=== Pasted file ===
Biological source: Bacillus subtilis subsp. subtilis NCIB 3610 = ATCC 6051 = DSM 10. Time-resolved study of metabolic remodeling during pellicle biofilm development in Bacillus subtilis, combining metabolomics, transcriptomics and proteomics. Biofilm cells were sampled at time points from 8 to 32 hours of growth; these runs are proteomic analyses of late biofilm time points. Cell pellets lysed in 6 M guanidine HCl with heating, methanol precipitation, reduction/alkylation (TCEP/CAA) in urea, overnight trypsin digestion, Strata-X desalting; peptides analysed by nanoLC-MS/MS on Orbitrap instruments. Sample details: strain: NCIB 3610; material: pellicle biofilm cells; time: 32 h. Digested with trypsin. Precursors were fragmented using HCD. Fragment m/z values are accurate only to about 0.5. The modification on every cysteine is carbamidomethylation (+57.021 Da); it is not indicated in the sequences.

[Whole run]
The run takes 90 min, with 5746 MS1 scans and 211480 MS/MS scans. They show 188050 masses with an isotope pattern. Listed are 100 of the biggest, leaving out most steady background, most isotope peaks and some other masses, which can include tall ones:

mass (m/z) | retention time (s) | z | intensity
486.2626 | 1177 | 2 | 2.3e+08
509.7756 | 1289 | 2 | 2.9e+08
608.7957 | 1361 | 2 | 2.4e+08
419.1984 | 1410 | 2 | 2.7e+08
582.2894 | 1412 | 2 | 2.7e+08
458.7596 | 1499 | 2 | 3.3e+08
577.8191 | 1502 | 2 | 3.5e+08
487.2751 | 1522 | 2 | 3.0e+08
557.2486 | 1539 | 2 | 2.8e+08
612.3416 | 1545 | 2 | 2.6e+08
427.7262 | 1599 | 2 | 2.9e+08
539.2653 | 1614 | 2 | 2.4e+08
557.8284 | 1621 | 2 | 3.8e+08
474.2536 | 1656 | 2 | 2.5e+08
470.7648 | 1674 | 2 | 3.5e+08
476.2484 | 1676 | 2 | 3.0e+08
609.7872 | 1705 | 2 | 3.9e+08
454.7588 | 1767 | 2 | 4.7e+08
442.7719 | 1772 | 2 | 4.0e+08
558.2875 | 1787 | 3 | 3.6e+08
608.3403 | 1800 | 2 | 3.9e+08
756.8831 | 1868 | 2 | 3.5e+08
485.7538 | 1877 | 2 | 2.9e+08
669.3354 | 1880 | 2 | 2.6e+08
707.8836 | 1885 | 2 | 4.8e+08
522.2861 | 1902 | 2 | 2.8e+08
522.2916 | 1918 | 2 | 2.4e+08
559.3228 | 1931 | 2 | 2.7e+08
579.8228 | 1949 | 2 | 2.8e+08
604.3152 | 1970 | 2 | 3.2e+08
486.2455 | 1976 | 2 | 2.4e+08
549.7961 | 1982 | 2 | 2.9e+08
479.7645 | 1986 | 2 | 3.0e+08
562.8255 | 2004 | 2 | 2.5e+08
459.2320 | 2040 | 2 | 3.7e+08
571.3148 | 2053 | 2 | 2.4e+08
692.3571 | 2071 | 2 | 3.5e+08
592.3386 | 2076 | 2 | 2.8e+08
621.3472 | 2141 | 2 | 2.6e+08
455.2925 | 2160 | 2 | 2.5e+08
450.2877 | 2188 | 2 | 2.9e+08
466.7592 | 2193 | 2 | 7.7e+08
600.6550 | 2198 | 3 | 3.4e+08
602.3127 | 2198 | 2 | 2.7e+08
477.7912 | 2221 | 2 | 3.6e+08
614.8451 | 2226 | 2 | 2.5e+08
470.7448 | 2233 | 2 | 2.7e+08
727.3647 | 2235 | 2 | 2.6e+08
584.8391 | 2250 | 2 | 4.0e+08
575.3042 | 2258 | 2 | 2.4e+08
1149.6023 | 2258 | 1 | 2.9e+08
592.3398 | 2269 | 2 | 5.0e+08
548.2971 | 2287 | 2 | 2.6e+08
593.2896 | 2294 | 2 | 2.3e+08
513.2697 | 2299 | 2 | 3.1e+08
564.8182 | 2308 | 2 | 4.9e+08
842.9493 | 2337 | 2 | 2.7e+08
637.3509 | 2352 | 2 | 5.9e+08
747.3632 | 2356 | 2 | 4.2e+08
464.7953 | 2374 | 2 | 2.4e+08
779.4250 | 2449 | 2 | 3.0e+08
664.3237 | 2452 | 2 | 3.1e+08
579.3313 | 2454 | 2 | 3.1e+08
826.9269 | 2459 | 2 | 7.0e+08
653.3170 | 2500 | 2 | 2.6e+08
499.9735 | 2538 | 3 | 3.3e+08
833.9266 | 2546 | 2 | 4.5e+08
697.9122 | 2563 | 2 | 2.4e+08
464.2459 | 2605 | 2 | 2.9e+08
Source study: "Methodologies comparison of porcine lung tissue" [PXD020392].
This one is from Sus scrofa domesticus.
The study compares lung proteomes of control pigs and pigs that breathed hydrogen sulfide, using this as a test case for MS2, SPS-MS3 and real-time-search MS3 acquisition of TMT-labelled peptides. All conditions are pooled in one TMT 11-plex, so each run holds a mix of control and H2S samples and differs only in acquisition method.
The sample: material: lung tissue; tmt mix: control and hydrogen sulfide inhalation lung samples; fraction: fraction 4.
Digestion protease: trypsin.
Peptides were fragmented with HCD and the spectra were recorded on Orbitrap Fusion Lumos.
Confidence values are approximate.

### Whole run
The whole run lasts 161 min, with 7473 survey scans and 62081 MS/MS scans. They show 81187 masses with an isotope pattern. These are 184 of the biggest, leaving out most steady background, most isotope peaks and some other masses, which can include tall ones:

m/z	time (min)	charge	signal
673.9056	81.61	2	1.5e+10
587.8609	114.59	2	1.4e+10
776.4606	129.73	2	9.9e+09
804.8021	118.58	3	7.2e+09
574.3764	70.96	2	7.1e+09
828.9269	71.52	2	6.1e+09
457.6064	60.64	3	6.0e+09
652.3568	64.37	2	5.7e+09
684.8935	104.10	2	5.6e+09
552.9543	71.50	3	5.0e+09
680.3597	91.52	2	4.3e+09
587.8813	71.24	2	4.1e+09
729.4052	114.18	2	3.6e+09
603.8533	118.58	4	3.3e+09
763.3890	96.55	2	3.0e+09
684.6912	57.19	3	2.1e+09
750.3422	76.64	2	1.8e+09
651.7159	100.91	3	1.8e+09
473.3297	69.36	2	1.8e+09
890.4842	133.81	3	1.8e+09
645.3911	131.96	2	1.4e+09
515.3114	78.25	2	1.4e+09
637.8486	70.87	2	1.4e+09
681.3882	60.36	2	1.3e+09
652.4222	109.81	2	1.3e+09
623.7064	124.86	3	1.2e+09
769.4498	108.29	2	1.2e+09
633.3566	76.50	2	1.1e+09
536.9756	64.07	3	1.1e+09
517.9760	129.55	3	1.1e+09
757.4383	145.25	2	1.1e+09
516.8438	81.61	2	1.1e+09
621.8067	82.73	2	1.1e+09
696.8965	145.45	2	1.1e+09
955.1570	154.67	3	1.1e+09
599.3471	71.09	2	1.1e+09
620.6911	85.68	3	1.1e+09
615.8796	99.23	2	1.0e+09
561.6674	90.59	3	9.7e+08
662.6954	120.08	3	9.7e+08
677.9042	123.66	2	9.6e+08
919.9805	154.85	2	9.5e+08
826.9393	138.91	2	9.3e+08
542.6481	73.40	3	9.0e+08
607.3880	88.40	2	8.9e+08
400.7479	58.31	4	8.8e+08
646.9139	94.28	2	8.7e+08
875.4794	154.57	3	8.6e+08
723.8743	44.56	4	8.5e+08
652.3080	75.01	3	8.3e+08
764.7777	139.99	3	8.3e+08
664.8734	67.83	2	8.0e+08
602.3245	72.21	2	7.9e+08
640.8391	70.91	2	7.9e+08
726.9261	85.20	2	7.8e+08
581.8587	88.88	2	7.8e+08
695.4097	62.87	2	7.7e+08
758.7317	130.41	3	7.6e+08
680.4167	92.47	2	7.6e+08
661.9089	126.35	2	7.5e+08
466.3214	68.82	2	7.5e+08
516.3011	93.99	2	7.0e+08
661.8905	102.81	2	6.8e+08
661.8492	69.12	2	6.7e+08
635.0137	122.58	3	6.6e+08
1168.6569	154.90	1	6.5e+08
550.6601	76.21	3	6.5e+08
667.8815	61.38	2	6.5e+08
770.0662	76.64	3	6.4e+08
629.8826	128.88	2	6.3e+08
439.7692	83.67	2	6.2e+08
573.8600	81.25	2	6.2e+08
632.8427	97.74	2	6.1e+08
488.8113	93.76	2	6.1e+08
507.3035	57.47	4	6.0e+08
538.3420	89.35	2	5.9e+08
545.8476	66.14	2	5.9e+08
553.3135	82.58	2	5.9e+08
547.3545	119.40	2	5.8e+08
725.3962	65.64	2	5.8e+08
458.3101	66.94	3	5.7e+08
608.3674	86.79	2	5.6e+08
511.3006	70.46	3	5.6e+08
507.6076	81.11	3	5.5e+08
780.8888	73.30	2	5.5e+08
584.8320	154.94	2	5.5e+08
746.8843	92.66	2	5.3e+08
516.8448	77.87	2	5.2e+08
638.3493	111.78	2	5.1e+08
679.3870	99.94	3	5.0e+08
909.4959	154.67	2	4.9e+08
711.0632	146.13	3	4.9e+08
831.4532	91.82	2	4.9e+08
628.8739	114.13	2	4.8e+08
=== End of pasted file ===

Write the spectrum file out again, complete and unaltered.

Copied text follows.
Biological source: Bacillus subtilis subsp. subtilis NCIB 3610 = ATCC 6051 = DSM 10. Time-resolved study of metabolic remodeling during pellicle biofilm development in Bacillus subtilis, combining metabolomics, transcriptomics and proteomics. Biofilm cells were sampled at time points from 8 to 32 hours of growth; these runs are proteomic analyses of late biofilm time points. Cell pellets lysed in 6 M guanidine HCl with heating, methanol precipitation, reduction/alkylation (TCEP/CAA) in urea, overnight trypsin digestion, Strata-X desalting; peptides analysed by nanoLC-MS/MS on Orbitrap instruments. Sample details: strain: NCIB 3610; material: pellicle biofilm cells; time: 32 h. Digested with trypsin. Precursors were fragmented using HCD. Fragment m/z values are accurate only to about 0.5. The modification on every cysteine is carbamidomethylation (+57.021 Da); it is not indicated in the sequences.

[Whole run]
The run takes 90 min, with 5746 MS1 scans and 211480 MS/MS scans. They show 188050 masses with an isotope pattern. Listed are 100 of the biggest, leaving out most steady background, most isotope peaks and some other masses, which can include tall ones:

mass (m/z) | retention time (s) | z | intensity
486.2626 | 1177 | 2 | 2.3e+08
509.7756 | 1289 | 2 | 2.9e+08
608.7957 | 1361 | 2 | 2.4e+08
419.1984 | 1410 | 2 | 2.7e+08
582.2894 | 1412 | 2 | 2.7e+08
458.7596 | 1499 | 2 | 3.3e+08
577.8191 | 1502 | 2 | 3.5e+08
487.2751 | 1522 | 2 | 3.0e+08
557.2486 | 1539 | 2 | 2.8e+08
612.3416 | 1545 | 2 | 2.6e+08
427.7262 | 1599 | 2 | 2.9e+08
539.2653 | 1614 | 2 | 2.4e+08
557.8284 | 1621 | 2 | 3.8e+08
474.2536 | 1656 | 2 | 2.5e+08
470.7648 | 1674 | 2 | 3.5e+08
476.2484 | 1676 | 2 | 3.0e+08
609.7872 | 1705 | 2 | 3.9e+08
454.7588 | 1767 | 2 | 4.7e+08
442.7719 | 1772 | 2 | 4.0e+08
558.2875 | 1787 | 3 | 3.6e+08
608.3403 | 1800 | 2 | 3.9e+08
756.8831 | 1868 | 2 | 3.5e+08
485.7538 | 1877 | 2 | 2.9e+08
669.3354 | 1880 | 2 | 2.6e+08
707.8836 | 1885 | 2 | 4.8e+08
522.2861 | 1902 | 2 | 2.8e+08
522.2916 | 1918 | 2 | 2.4e+08
559.3228 | 1931 | 2 | 2.7e+08
579.8228 | 1949 | 2 | 2.8e+08
604.3152 | 1970 | 2 | 3.2e+08
486.2455 | 1976 | 2 | 2.4e+08
549.7961 | 1982 | 2 | 2.9e+08
479.7645 | 1986 | 2 | 3.0e+08
562.8255 | 2004 | 2 | 2.5e+08
459.2320 | 2040 | 2 | 3.7e+08
571.3148 | 2053 | 2 | 2.4e+08
692.3571 | 2071 | 2 | 3.5e+08
592.3386 | 2076 | 2 | 2.8e+08
621.3472 | 2141 | 2 | 2.6e+08
455.2925 | 2160 | 2 | 2.5e+08
450.2877 | 2188 | 2 | 2.9e+08
466.7592 | 2193 | 2 | 7.7e+08
600.6550 | 2198 | 3 | 3.4e+08
602.3127 | 2198 | 2 | 2.7e+08
477.7912 | 2221 | 2 | 3.6e+08
614.8451 | 2226 | 2 | 2.5e+08
470.7448 | 2233 | 2 | 2.7e+08
727.3647 | 2235 | 2 | 2.6e+08
584.8391 | 2250 | 2 | 4.0e+08
575.3042 | 2258 | 2 | 2.4e+08
1149.6023 | 2258 | 1 | 2.9e+08
592.3398 | 2269 | 2 | 5.0e+08
548.2971 | 2287 | 2 | 2.6e+08
593.2896 | 2294 | 2 | 2.3e+08
513.2697 | 2299 | 2 | 3.1e+08
564.8182 | 2308 | 2 | 4.9e+08
842.9493 | 2337 | 2 | 2.7e+08
637.3509 | 2352 | 2 | 5.9e+08
747.3632 | 2356 | 2 | 4.2e+08
464.7953 | 2374 | 2 | 2.4e+08
779.4250 | 2449 | 2 | 3.0e+08
664.3237 | 2452 | 2 | 3.1e+08
579.3313 | 2454 | 2 | 3.1e+08
826.9269 | 2459 | 2 | 7.0e+08
653.3170 | 2500 | 2 | 2.6e+08
499.9735 | 2538 | 3 | 3.3e+08
833.9266 | 2546 | 2 | 4.5e+08
697.9122 | 2563 | 2 | 2.4e+08
464.2459 | 2605 | 2 | 2.9e+08
Source study: "Methodologies comparison of porcine lung tissue" [PXD020392].
This one is from Sus scrofa domesticus.
The study compares lung proteomes of control pigs and pigs that breathed hydrogen sulfide, using this as a test case for MS2, SPS-MS3 and real-time-search MS3 acquisition of TMT-labelled peptides. All conditions are pooled in one TMT 11-plex, so each run holds a mix of control and H2S samples and differs only in acquisition method.
The sample: material: lung tissue; tmt mix: control and hydrogen sulfide inhalation lung samples; fraction: fraction 4.
Digestion protease: trypsin.
Peptides were fragmented with HCD and the spectra were recorded on Orbitrap Fusion Lumos.
Confidence values are approximate.

### Whole run
The whole run lasts 161 min, with 7473 survey scans and 62081 MS/MS scans. They show 81187 masses with an isotope pattern. These are 184 of the biggest, leaving out most steady background, most isotope peaks and some other masses, which can include tall ones:

m/z	time (min)	charge	signal
673.9056	81.61	2	1.5e+10
587.8609	114.59	2	1.4e+10
776.4606	129.73	2	9.9e+09
804.8021	118.58	3	7.2e+09
574.3764	70.96	2	7.1e+09
828.9269	71.52	2	6.1e+09
457.6064	60.64	3	6.0e+09
652.3568	64.37	2	5.7e+09
684.8935	104.10	2	5.6e+09
552.9543	71.50	3	5.0e+09
680.3597	91.52	2	4.3e+09
587.8813	71.24	2	4.1e+09
729.4052	114.18	2	3.6e+09
603.8533	118.58	4	3.3e+09
763.3890	96.55	2	3.0e+09
684.6912	57.19	3	2.1e+09
750.3422	76.64	2	1.8e+09
651.7159	100.91	3	1.8e+09
473.3297	69.36	2	1.8e+09
890.4842	133.81	3	1.8e+09
645.3911	131.96	2	1.4e+09
515.3114	78.25	2	1.4e+09
637.8486	70.87	2	1.4e+09
681.3882	60.36	2	1.3e+09
652.4222	109.81	2	1.3e+09
623.7064	124.86	3	1.2e+09
769.4498	108.29	2	1.2e+09
633.3566	76.50	2	1.1e+09
536.9756	64.07	3	1.1e+09
517.9760	129.55	3	1.1e+09
757.4383	145.25	2	1.1e+09
516.8438	81.61	2	1.1e+09
621.8067	82.73	2	1.1e+09
696.8965	145.45	2	1.1e+09
955.1570	154.67	3	1.1e+09
599.3471	71.09	2	1.1e+09
620.6911	85.68	3	1.1e+09
615.8796	99.23	2	1.0e+09
561.6674	90.59	3	9.7e+08
662.6954	120.08	3	9.7e+08
677.9042	123.66	2	9.6e+08
919.9805	154.85	2	9.5e+08
826.9393	138.91	2	9.3e+08
542.6481	73.40	3	9.0e+08
607.3880	88.40	2	8.9e+08
400.7479	58.31	4	8.8e+08
646.9139	94.28	2	8.7e+08
875.4794	154.57	3	8.6e+08
723.8743	44.56	4	8.5e+08
652.3080	75.01	3	8.3e+08
764.7777	139.99	3	8.3e+08
664.8734	67.83	2	8.0e+08
602.3245	72.21	2	7.9e+08
640.8391	70.91	2	7.9e+08
726.9261	85.20	2	7.8e+08
581.8587	88.88	2	7.8e+08
695.4097	62.87	2	7.7e+08
758.7317	130.41	3	7.6e+08
680.4167	92.47	2	7.6e+08
661.9089	126.35	2	7.5e+08
466.3214	68.82	2	7.5e+08
516.3011	93.99	2	7.0e+08
661.8905	102.81	2	6.8e+08
661.8492	69.12	2	6.7e+08
635.0137	122.58	3	6.6e+08
1168.6569	154.90	1	6.5e+08
550.6601	76.21	3	6.5e+08
667.8815	61.38	2	6.5e+08
770.0662	76.64	3	6.4e+08
629.8826	128.88	2	6.3e+08
439.7692	83.67	2	6.2e+08
573.8600	81.25	2	6.2e+08
632.8427	97.74	2	6.1e+08
488.8113	93.76	2	6.1e+08
507.3035	57.47	4	6.0e+08
538.3420	89.35	2	5.9e+08
545.8476	66.14	2	5.9e+08
553.3135	82.58	2	5.9e+08
547.3545	119.40	2	5.8e+08
725.3962	65.64	2	5.8e+08
458.3101	66.94	3	5.7e+08
608.3674	86.79	2	5.6e+08
511.3006	70.46	3	5.6e+08
507.6076	81.11	3	5.5e+08
780.8888	73.30	2	5.5e+08
584.8320	154.94	2	5.5e+08
746.8843	92.66	2	5.3e+08
516.8448	77.87	2	5.2e+08
638.3493	111.78	2	5.1e+08
679.3870	99.94	3	5.0e+08
909.4959	154.67	2	4.9e+08
711.0632	146.13	3	4.9e+08
831.4532	91.82	2	4.9e+08
628.8739	114.13	2	4.8e+08